During the initial open-label period, 267 children with AD applied 0.03% tacrolimus ointment twice daily for up to 6 weeks to all affected areas. When an Investigator Global Assessment (IGA) score of <or=2 was achieved, the patient entered the disease control period (DCP) and was randomized to receive tacrolimus (n=125) or vehicle ointment (n=125) twice weekly for 12 months. Exacerbations were treated with 0.03% tacrolimus ointment twice daily until an IGA<or=2 was regained, then randomized treatment was restarted.
The outcome measure was the number of DEs during the DCP that required substantial therapeutic intervention. Proactive application of 0.03% tacrolimus ointment significantly reduced the number of DEs during the DCP that required substantial therapeutic intervention (median difference: 1.0; P<0.001; Wilcoxon rank-sum test), the percentage of DE treatment days (median difference: 6.2; P<0.001; Wilcoxon rank-sum test), and increased the time to first DE requiring intervention (median: 173 vs. 38 days; P<0.001; stratified log-rank test). Differences in quality of life scores were not significant between groups. The adverse event profile was similar for both treatment approaches.
Twice-weekly proactive application of 0.03% tacrolimus ointment over 12 months was effective for most paediatric study patients in preventing, delaying and reducing the occurrence of AD exacerbations.
Topical corticosteroids are the usual treatment for atopic dermatitis (AD) in children but can have side-effects.
This study compared the efficacy and safety of 0.03% tacrolimus ointment applied once or twice daily over a 3-week period with the twice daily application of 1% hydrocortisone acetate (HA) ointment in children with moderate to severe AD.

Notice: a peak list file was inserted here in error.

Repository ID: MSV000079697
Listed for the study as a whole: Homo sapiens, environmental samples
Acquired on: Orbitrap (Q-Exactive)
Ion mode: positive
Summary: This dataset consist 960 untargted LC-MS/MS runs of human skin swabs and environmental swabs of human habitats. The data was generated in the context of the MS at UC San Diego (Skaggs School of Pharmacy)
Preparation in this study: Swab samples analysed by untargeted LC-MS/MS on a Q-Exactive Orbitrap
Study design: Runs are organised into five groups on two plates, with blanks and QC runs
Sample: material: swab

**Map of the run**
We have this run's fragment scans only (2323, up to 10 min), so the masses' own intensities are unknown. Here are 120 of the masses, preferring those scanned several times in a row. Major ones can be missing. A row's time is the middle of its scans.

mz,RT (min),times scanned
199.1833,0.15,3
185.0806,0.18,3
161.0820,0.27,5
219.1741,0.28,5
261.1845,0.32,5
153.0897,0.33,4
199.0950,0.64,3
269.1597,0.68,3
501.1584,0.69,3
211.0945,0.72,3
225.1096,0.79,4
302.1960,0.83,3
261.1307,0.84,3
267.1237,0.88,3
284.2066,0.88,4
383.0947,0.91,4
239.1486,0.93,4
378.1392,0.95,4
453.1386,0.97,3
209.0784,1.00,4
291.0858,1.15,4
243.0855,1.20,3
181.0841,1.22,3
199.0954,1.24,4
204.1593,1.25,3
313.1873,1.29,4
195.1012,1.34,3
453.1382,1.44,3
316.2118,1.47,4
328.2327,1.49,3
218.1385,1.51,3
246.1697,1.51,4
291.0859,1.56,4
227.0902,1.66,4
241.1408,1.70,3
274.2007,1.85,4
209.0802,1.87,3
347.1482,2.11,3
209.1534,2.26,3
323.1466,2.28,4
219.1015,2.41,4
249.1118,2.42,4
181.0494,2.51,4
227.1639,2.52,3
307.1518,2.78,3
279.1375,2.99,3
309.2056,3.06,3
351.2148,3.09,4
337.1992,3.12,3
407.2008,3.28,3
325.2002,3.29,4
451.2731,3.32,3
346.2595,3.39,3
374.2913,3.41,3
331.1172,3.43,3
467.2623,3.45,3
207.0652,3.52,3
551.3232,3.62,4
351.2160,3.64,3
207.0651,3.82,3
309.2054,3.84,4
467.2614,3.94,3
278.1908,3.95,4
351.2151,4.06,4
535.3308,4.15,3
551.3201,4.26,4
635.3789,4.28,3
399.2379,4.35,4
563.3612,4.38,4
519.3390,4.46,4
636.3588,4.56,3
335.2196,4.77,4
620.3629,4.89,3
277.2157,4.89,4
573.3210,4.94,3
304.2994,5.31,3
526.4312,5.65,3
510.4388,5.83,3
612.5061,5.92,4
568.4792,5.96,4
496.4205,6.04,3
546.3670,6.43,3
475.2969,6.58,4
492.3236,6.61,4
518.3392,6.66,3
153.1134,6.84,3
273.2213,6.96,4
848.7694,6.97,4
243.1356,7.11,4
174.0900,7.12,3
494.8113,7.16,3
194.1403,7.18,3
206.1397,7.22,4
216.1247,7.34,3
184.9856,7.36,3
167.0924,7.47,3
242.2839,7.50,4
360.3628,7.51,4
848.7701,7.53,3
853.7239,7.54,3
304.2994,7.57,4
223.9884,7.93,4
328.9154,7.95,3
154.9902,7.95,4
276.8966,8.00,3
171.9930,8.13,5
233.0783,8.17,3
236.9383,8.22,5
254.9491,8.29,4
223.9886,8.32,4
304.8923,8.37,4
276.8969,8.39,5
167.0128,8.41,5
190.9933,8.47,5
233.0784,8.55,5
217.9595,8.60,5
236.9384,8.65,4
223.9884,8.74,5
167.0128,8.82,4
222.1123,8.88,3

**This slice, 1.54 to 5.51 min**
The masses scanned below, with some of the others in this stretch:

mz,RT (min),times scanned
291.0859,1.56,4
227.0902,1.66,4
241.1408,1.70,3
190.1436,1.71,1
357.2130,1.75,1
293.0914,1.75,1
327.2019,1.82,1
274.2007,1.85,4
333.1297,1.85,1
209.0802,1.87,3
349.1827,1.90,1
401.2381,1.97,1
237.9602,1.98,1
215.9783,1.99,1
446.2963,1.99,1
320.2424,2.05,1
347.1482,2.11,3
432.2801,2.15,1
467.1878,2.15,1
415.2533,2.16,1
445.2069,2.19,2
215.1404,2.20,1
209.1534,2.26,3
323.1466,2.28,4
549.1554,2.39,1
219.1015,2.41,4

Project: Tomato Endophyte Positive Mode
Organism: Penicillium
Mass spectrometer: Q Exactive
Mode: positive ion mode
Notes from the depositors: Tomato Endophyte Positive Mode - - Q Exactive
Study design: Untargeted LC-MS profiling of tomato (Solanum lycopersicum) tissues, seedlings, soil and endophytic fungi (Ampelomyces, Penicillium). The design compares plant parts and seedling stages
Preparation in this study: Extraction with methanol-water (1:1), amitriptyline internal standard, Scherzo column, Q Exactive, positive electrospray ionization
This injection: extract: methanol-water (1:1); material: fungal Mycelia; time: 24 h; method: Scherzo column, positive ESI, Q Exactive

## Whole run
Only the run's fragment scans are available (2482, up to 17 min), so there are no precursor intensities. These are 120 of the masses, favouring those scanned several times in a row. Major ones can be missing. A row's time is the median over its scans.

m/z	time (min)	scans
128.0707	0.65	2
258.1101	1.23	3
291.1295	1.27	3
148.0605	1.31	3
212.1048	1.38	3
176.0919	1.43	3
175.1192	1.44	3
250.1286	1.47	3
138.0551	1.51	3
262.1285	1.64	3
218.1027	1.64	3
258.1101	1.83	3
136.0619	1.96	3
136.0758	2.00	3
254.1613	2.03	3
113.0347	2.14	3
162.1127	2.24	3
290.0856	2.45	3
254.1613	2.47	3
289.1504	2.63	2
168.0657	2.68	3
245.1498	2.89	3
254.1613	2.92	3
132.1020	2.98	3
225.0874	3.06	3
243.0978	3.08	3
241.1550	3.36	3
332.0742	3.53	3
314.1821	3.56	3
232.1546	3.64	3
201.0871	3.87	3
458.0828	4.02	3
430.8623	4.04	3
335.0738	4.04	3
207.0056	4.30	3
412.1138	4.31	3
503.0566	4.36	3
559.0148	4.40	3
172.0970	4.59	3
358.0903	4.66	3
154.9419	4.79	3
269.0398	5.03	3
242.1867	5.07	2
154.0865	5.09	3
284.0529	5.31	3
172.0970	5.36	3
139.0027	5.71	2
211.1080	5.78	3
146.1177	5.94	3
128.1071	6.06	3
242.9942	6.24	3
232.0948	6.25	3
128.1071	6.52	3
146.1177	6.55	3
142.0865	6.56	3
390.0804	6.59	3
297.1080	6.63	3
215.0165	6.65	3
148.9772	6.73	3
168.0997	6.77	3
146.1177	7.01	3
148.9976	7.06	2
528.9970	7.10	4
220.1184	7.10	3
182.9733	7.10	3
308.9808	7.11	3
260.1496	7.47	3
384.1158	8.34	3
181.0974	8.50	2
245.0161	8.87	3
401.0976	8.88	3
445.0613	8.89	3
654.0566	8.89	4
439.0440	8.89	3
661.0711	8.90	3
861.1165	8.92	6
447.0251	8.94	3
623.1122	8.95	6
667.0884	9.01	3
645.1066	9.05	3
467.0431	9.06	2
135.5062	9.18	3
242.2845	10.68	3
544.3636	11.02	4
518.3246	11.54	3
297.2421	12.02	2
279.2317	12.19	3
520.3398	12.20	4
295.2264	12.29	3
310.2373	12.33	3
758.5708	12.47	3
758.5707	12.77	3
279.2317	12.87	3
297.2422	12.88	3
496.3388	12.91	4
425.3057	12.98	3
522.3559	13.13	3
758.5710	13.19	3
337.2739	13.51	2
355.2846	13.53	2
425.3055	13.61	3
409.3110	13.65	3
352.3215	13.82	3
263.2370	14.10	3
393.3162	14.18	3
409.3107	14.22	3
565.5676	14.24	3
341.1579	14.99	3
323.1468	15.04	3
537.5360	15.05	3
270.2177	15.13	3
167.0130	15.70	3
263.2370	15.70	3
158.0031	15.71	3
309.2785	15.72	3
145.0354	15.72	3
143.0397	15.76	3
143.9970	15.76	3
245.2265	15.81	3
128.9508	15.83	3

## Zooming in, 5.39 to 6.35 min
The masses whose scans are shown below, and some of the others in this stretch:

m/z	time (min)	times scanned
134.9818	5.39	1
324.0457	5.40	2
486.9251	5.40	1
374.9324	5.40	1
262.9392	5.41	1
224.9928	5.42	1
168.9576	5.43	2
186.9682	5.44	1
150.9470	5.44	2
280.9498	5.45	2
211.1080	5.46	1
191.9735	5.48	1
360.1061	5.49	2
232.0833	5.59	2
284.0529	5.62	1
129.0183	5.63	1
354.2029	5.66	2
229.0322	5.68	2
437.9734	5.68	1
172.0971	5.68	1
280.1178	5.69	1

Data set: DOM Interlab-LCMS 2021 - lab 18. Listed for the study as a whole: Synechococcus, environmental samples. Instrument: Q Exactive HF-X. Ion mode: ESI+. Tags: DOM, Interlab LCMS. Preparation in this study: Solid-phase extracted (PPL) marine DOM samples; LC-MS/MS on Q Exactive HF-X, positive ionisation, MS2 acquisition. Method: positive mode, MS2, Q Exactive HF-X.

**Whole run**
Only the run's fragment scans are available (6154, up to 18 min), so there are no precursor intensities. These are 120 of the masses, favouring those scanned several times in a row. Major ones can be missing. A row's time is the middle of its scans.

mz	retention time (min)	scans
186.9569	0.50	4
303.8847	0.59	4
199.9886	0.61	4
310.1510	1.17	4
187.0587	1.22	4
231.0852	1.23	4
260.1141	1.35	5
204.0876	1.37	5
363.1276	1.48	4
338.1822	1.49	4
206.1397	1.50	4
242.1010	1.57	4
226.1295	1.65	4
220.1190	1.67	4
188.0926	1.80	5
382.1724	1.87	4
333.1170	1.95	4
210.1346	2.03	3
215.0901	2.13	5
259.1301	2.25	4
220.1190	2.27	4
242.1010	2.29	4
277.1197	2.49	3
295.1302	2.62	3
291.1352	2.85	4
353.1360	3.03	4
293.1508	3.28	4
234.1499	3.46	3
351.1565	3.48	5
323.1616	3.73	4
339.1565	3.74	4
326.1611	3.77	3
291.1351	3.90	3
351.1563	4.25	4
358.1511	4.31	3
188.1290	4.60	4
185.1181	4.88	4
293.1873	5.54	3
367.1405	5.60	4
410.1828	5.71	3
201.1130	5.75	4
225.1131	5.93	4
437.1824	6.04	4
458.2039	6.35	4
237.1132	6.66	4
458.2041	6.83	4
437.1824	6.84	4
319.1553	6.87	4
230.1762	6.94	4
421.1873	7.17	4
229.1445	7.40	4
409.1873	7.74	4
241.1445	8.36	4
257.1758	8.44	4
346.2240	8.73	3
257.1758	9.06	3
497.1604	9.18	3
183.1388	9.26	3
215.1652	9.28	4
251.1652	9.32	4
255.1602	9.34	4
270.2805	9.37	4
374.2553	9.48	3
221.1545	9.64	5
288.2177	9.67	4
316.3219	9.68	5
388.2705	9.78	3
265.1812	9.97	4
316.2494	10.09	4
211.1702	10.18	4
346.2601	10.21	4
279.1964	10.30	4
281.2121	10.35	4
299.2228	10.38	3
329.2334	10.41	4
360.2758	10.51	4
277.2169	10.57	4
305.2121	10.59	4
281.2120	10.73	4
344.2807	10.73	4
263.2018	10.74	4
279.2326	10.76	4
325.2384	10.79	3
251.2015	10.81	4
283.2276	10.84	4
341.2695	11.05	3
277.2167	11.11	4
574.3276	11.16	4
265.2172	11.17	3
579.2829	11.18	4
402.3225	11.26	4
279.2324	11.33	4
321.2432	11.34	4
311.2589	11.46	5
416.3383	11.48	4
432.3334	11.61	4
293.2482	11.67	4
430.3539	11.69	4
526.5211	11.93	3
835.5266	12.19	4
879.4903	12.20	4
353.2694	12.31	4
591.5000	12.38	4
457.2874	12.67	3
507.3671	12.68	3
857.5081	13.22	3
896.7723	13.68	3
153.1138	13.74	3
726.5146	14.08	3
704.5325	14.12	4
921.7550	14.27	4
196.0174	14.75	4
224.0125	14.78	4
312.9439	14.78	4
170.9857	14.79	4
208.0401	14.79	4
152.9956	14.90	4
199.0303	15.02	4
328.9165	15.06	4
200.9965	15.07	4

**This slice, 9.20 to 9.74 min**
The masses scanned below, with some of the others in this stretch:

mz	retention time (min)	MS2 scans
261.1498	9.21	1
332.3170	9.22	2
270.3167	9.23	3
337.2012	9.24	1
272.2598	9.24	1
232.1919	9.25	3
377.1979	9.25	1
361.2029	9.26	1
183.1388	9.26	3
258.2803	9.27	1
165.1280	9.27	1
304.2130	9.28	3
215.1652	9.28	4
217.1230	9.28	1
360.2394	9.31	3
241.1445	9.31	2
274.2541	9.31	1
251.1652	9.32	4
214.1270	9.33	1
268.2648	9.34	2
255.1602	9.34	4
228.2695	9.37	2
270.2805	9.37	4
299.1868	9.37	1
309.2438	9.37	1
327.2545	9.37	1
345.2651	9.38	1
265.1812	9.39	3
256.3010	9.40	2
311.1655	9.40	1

Patients applied ointment daily to all affected body surface areas. The primary study endpoint was the percentage change in the modified Eczema Area and Severity Index (mEASI) between baseline and treatment end.
Six hundred and twenty-four patients, aged 2-15 years, applied 0.03% tacrolimus ointment once daily (n = 207), twice daily (n = 210) or 1% HA twice daily (n = 207). By the end of treatment, application of 0.03% tacrolimus ointment both once or twice daily resulted in significantly greater median percentage decreases in mEASI (66.7% and 76.7%, respectively) compared with 1% HA (47.6%; P < 0.001). Furthermore, the median percentage decrease in mEASI was significantly greater for patients applying 0.03% tacrolimus twice daily compared with once daily (P = 0.007). Patients with severe AD benefited especially from twice daily application of 0.03% tacrolimus ointment compared with once daily application (P = 0.001). Transient mild to moderate skin burning occurred significantly more often in the 0.03% tacrolimus groups (P = 0.028) but resolved in most cases within 3-4 days. Laboratory parameters showed no clinically relevant changes.